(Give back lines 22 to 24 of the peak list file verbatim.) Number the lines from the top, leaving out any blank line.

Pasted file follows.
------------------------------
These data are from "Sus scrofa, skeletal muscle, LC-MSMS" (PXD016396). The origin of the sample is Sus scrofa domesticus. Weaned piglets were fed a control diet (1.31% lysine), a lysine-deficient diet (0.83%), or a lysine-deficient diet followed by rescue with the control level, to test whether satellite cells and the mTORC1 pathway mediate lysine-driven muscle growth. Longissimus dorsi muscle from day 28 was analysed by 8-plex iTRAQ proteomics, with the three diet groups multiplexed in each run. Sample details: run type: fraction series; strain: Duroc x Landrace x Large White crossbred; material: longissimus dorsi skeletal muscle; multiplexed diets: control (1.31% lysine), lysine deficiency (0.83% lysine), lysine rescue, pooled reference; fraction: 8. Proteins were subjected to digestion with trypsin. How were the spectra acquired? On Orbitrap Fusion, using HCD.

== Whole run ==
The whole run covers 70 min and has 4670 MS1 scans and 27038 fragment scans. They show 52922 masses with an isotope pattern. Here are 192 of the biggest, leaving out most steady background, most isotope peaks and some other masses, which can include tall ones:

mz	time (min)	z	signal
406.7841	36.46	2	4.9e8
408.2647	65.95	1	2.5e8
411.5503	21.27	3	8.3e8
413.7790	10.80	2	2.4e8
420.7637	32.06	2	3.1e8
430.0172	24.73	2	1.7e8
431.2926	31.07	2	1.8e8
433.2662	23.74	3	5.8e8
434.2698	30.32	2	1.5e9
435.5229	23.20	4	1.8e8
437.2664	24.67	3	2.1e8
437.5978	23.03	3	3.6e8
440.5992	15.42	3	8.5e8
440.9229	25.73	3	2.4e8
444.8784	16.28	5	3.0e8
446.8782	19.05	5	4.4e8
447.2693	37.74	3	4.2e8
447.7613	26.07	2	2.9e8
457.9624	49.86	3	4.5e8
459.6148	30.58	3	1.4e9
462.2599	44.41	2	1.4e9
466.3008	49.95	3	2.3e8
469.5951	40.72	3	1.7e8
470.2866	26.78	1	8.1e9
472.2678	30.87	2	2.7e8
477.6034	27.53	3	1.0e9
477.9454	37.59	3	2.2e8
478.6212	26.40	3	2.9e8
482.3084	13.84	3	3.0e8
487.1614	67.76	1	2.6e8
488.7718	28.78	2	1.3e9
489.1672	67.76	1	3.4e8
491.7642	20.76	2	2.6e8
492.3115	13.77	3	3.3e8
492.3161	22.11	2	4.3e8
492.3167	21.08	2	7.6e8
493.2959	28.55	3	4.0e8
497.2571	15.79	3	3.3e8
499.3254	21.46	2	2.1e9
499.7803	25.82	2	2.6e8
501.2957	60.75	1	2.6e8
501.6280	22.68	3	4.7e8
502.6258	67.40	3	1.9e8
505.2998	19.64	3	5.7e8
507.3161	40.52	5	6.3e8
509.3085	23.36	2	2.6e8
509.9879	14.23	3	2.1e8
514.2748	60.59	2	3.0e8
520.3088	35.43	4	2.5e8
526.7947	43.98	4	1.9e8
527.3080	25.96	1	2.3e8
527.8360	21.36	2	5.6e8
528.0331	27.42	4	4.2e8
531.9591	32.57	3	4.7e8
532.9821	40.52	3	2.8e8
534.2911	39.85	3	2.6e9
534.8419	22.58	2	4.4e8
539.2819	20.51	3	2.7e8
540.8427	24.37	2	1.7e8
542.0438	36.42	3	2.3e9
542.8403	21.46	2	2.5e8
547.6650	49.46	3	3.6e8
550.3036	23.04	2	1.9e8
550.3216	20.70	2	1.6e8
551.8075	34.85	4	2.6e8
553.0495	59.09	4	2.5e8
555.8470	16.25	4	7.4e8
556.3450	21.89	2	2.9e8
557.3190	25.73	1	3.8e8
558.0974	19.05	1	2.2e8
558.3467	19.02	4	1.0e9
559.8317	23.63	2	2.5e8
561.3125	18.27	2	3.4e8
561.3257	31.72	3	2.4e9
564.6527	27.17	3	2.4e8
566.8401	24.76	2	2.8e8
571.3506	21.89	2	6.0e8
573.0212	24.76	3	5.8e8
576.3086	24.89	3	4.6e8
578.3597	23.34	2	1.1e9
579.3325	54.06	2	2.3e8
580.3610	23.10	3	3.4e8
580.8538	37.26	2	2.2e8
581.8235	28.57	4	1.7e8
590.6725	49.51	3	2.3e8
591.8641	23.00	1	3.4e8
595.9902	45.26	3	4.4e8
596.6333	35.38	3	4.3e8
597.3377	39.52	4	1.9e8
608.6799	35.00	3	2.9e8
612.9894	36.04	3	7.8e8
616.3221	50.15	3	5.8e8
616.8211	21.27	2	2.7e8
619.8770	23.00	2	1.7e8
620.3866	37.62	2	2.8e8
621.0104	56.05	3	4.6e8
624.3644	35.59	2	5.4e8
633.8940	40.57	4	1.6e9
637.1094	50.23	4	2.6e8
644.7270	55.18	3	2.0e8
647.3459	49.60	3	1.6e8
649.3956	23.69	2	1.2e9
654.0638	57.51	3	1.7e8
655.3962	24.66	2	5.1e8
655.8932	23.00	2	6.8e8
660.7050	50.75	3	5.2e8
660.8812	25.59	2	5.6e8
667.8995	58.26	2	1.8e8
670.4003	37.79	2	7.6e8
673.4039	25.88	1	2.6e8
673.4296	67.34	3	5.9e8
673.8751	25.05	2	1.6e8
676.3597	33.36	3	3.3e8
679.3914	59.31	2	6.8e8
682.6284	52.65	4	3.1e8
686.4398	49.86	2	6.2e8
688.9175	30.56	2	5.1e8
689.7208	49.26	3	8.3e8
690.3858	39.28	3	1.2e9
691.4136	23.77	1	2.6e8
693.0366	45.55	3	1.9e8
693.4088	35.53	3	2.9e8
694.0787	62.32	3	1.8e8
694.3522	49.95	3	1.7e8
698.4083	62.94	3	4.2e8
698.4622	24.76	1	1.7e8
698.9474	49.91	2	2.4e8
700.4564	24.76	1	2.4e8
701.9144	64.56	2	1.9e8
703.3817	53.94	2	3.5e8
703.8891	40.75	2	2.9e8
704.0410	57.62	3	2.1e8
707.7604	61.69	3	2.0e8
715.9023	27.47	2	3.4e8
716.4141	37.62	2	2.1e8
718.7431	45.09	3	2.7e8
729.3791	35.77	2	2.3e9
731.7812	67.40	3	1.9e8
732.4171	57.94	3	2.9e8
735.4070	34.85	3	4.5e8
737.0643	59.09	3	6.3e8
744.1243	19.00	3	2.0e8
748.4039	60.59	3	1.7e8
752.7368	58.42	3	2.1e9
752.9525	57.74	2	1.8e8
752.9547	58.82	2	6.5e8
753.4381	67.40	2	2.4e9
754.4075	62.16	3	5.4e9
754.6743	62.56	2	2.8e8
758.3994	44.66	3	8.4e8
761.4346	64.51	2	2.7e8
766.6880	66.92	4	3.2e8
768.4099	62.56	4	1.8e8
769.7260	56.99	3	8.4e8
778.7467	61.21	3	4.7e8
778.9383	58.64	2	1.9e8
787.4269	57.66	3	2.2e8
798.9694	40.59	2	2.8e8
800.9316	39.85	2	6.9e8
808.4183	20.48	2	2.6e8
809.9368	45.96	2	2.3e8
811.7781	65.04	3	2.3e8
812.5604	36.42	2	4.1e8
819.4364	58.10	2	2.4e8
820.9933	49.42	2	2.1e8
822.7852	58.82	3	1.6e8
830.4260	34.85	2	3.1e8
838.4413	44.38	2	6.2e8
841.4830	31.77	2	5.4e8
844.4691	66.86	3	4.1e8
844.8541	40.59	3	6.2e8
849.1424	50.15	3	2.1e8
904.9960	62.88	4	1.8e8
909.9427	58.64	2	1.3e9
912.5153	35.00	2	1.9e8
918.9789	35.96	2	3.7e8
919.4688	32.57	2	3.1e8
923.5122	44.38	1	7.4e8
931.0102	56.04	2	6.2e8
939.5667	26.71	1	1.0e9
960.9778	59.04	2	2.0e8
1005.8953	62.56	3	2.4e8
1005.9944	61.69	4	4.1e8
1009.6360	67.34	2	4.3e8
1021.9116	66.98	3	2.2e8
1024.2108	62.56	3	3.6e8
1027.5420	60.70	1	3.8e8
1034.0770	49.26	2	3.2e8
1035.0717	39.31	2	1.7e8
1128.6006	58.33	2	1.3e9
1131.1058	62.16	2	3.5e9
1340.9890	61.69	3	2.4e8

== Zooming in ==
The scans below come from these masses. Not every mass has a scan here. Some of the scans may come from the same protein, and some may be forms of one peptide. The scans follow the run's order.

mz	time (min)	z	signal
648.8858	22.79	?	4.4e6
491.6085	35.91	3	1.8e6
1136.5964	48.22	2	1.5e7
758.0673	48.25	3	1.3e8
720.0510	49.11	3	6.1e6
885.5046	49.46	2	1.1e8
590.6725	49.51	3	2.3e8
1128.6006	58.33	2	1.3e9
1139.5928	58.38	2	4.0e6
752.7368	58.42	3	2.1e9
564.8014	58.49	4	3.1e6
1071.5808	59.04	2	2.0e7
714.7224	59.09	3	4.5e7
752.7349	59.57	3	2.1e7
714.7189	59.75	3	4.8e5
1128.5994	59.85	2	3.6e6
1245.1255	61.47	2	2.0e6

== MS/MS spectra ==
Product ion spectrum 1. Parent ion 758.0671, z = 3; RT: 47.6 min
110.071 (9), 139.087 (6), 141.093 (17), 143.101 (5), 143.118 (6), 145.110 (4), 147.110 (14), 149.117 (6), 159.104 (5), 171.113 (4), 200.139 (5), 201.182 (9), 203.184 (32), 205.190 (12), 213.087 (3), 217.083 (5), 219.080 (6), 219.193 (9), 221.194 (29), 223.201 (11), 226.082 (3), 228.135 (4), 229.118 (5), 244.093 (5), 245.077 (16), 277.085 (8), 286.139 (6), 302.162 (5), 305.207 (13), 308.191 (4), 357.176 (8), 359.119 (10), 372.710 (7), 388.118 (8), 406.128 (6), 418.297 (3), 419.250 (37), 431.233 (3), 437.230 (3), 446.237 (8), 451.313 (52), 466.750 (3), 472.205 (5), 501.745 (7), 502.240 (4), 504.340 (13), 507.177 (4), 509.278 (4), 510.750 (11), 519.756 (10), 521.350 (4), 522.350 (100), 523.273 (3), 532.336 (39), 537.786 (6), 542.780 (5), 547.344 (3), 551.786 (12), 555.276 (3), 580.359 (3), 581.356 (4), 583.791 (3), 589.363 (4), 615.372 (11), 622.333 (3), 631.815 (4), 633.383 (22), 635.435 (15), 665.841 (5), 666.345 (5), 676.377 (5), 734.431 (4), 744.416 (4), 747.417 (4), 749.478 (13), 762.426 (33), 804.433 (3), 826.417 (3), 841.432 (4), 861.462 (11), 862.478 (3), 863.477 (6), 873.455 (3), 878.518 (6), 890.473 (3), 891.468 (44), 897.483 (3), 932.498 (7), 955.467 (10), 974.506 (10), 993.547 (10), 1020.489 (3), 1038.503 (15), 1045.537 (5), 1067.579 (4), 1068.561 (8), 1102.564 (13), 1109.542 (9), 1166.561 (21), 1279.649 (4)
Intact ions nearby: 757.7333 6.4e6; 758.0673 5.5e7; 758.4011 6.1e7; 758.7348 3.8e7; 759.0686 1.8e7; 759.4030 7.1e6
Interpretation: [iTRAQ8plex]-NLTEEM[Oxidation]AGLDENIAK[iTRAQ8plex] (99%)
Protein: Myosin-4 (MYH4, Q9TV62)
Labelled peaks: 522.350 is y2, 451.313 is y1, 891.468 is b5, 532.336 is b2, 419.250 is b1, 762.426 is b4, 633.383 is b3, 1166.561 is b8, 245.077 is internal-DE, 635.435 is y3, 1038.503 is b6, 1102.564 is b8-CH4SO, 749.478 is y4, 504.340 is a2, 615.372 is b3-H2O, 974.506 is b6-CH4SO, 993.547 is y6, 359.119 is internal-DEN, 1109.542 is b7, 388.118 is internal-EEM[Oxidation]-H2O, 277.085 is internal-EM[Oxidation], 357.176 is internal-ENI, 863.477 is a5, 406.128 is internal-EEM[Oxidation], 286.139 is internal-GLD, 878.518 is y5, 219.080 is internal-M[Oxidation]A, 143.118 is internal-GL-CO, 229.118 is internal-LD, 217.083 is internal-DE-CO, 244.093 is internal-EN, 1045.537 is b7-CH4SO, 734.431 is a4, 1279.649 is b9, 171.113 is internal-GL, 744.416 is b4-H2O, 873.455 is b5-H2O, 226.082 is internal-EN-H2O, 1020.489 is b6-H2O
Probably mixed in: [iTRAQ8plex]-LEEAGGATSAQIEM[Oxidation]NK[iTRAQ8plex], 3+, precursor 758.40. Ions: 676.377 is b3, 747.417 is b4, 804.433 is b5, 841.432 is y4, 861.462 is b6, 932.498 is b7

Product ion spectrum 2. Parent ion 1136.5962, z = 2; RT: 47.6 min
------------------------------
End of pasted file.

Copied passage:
447.7613	26.07	2	2.9e8
457.9624	49.86	3	4.5e8
459.6148	30.58	3	1.4e9